2. They Eat A lot

Hummingbirds have a very high metabolism and must eat all day long just to survive. They consume about half their body weight in bugs and nectar, feeding every 10-15 minutes and visiting 1,000-2,000 flowers throughout the day. In addition to nectar from flowers and feeders, these birds eat small insects, beetles, ants, aphids, gnats, mosquitoes, and wasp. So, hummingbirds are great to have your backyard!

3. They’re the Smallest

Hummingbirds are the smallest of all the bird species. The bee hummingbird of Cuba weighs only 1.95 grams, or about as much as a ¼ teaspoon of sugar!

It would be logical that if hummingbirds are the smallest birds, they would also have the tiniest eggs of any bird. For reference, a Ruby-throated hummingbird’s egg is about the size of a pea and its nest is roughly the size of half a walnut shell. And they love to make their homes in gardens because they are secluded and quiet. So please make sure to check branches before you do your spring cleaning in your yard.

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4. Female Builders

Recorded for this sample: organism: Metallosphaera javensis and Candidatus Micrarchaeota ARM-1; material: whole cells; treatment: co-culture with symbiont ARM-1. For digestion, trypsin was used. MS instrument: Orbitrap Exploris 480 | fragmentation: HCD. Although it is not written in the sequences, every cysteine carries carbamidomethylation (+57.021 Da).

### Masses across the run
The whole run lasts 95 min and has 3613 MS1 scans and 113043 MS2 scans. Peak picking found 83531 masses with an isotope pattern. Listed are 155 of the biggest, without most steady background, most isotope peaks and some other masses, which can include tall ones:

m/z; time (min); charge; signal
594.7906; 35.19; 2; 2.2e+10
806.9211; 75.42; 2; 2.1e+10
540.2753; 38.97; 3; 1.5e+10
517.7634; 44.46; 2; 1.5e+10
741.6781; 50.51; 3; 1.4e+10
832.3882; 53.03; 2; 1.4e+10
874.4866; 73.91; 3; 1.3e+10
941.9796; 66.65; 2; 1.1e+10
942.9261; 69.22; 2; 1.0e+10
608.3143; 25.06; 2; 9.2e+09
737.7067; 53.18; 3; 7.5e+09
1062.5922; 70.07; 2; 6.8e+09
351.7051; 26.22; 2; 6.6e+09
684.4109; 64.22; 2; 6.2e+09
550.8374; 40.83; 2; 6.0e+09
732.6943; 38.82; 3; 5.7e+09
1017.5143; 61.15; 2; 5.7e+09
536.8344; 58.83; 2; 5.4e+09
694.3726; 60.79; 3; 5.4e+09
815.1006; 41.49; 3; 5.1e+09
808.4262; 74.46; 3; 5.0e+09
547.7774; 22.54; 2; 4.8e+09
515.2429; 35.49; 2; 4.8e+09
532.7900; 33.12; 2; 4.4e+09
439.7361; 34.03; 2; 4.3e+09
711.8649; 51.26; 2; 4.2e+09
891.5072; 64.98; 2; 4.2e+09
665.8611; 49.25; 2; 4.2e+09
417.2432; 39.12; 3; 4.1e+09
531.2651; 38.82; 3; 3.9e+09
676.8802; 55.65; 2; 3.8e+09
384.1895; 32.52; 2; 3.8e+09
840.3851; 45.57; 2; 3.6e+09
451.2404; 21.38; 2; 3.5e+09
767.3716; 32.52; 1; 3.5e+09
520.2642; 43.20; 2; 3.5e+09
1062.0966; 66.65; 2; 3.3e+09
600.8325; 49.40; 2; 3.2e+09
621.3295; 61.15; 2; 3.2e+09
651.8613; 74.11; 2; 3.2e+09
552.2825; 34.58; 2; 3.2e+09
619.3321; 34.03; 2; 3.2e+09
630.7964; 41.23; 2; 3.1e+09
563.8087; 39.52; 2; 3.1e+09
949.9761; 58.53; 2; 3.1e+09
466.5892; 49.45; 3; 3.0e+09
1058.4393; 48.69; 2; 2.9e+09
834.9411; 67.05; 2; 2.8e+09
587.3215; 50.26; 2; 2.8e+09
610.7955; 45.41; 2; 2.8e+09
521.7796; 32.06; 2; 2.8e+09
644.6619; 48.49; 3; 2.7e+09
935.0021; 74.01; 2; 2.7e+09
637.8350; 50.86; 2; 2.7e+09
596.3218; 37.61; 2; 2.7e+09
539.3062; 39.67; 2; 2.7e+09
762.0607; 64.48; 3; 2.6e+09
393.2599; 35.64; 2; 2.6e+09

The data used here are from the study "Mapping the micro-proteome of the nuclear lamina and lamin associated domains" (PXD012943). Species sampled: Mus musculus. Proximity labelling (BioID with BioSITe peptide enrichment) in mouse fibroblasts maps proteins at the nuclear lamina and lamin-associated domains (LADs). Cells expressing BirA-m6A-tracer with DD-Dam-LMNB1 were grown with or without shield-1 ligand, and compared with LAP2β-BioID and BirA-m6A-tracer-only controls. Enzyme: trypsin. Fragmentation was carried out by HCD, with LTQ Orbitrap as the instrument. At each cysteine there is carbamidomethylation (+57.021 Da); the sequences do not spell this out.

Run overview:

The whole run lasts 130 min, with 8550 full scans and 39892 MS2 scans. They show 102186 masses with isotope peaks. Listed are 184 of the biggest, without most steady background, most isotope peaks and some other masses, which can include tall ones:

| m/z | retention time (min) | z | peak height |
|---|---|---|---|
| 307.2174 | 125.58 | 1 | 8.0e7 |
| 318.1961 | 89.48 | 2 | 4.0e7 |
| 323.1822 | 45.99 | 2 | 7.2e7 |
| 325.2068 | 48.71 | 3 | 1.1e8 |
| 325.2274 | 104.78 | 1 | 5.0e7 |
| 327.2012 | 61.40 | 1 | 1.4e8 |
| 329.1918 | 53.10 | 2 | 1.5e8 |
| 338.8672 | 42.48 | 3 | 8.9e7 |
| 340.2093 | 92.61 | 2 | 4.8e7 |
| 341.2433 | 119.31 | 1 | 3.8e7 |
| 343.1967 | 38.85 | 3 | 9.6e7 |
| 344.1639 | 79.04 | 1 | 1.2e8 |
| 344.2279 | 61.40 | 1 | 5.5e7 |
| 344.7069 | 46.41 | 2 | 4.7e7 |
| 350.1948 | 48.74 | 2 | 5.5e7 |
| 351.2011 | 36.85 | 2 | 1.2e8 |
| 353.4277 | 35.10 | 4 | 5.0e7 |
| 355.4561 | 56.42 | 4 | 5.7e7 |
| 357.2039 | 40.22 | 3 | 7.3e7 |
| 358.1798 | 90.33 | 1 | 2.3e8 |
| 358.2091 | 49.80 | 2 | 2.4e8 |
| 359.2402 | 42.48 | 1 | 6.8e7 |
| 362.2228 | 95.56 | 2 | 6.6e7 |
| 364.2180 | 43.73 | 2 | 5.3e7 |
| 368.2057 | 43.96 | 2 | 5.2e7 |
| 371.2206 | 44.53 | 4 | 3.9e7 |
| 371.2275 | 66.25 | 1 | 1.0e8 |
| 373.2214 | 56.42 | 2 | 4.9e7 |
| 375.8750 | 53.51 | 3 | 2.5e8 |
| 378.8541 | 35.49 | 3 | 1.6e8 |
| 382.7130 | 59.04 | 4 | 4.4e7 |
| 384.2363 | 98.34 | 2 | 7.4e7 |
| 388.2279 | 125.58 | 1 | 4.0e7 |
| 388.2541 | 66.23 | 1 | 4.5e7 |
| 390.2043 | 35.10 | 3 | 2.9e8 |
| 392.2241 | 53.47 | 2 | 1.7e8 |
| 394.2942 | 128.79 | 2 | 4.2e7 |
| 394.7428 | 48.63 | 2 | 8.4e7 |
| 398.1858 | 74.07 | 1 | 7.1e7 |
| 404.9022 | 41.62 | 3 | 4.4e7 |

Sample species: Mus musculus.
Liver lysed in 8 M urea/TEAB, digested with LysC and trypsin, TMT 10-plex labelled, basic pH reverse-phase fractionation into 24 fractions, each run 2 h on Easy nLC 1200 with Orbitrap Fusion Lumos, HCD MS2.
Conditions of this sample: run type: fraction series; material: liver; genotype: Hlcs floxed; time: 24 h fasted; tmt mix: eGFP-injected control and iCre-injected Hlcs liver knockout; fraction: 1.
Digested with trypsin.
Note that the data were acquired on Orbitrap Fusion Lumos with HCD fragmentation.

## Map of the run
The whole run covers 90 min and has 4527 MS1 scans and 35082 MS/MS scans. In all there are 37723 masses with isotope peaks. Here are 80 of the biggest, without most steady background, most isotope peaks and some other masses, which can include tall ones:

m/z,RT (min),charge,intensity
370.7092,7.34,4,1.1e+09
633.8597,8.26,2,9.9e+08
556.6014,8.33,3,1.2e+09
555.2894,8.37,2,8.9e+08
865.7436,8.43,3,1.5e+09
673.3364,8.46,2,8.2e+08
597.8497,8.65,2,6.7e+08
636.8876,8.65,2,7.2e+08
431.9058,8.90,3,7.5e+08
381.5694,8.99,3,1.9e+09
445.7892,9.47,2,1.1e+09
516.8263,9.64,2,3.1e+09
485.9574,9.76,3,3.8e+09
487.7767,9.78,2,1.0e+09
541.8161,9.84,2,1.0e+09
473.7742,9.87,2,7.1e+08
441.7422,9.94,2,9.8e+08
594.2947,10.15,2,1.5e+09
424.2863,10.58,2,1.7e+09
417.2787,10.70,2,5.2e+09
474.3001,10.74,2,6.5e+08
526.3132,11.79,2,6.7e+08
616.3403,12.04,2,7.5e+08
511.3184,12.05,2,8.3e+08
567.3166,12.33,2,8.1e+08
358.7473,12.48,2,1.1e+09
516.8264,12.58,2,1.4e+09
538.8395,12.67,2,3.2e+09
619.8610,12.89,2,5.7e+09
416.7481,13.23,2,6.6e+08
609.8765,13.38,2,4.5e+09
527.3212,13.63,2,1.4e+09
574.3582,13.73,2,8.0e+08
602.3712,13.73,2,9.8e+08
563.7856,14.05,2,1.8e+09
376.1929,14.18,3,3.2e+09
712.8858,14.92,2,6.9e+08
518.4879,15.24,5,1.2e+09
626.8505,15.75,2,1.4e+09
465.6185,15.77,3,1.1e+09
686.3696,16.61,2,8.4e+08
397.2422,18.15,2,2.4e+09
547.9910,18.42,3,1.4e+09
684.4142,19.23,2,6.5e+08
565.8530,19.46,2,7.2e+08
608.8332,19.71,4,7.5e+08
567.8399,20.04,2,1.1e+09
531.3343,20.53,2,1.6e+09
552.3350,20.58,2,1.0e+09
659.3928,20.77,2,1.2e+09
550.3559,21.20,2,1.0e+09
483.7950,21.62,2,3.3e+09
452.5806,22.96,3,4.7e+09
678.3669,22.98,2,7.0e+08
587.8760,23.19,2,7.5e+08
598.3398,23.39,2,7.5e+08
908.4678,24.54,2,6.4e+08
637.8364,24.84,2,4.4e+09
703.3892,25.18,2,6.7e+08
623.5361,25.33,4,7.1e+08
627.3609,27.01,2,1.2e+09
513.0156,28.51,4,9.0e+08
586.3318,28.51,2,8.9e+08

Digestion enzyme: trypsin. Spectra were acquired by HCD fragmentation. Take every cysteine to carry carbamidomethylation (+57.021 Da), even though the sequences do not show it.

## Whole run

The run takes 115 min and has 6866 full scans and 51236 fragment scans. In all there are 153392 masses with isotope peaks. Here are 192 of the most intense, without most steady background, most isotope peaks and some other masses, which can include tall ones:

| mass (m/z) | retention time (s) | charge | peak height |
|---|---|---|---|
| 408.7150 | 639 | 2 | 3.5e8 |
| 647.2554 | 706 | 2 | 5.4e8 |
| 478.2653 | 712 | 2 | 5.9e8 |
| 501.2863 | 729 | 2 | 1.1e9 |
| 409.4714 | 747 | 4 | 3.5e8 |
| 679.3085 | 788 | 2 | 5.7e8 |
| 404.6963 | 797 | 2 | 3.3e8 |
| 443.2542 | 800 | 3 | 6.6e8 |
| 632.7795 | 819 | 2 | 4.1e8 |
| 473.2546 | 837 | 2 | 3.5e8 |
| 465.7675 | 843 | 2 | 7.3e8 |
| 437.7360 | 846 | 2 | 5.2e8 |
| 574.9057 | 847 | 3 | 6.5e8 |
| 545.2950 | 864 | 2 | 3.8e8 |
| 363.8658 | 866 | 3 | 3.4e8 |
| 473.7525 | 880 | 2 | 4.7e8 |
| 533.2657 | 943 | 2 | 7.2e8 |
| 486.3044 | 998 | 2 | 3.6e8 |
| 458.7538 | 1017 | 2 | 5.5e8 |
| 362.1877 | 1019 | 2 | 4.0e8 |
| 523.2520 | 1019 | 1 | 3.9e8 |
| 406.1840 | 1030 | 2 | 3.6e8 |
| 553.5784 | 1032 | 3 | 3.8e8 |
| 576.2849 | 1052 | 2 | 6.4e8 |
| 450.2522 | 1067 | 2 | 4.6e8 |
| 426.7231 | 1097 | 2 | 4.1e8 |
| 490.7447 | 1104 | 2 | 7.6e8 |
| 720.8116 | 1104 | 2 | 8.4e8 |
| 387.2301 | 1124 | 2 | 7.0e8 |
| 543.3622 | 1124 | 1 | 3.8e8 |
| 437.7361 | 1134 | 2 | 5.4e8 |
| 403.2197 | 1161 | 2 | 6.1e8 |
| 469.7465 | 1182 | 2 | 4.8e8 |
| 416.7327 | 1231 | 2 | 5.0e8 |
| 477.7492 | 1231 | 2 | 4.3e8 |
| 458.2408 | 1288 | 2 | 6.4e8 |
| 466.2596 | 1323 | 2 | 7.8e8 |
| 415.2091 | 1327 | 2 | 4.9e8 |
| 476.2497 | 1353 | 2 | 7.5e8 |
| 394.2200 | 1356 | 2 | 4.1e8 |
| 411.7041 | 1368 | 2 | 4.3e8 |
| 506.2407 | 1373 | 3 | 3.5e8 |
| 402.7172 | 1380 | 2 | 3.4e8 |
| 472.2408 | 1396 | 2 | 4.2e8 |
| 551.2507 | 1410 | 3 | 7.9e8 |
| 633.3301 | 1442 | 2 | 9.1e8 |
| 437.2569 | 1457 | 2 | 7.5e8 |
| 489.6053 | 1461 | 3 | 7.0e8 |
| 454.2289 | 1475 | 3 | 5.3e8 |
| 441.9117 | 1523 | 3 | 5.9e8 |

Interestingly, only female hummingbirds build nests, and will lay only two eggs. The male hummingbird is not involved in raising young, and will often find another mate after the young are hatched. After hatching, baby hummingbirds will stay in the nest for approximately three weeks.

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5. They Travel

One thing that surprised me about hummingbirds is that they migrate. In fact, some travel over 2,000 miles twice a year. They winter in Central America or Mexico, and migrate north to their breeding grounds in the U.S. during late winter and early spring. Hummingbirds will typically gain 25-40 percent of their body weight before they start migration in order to make their trip. They generally fly alone, often on the same path they’ve flown earlier in their life.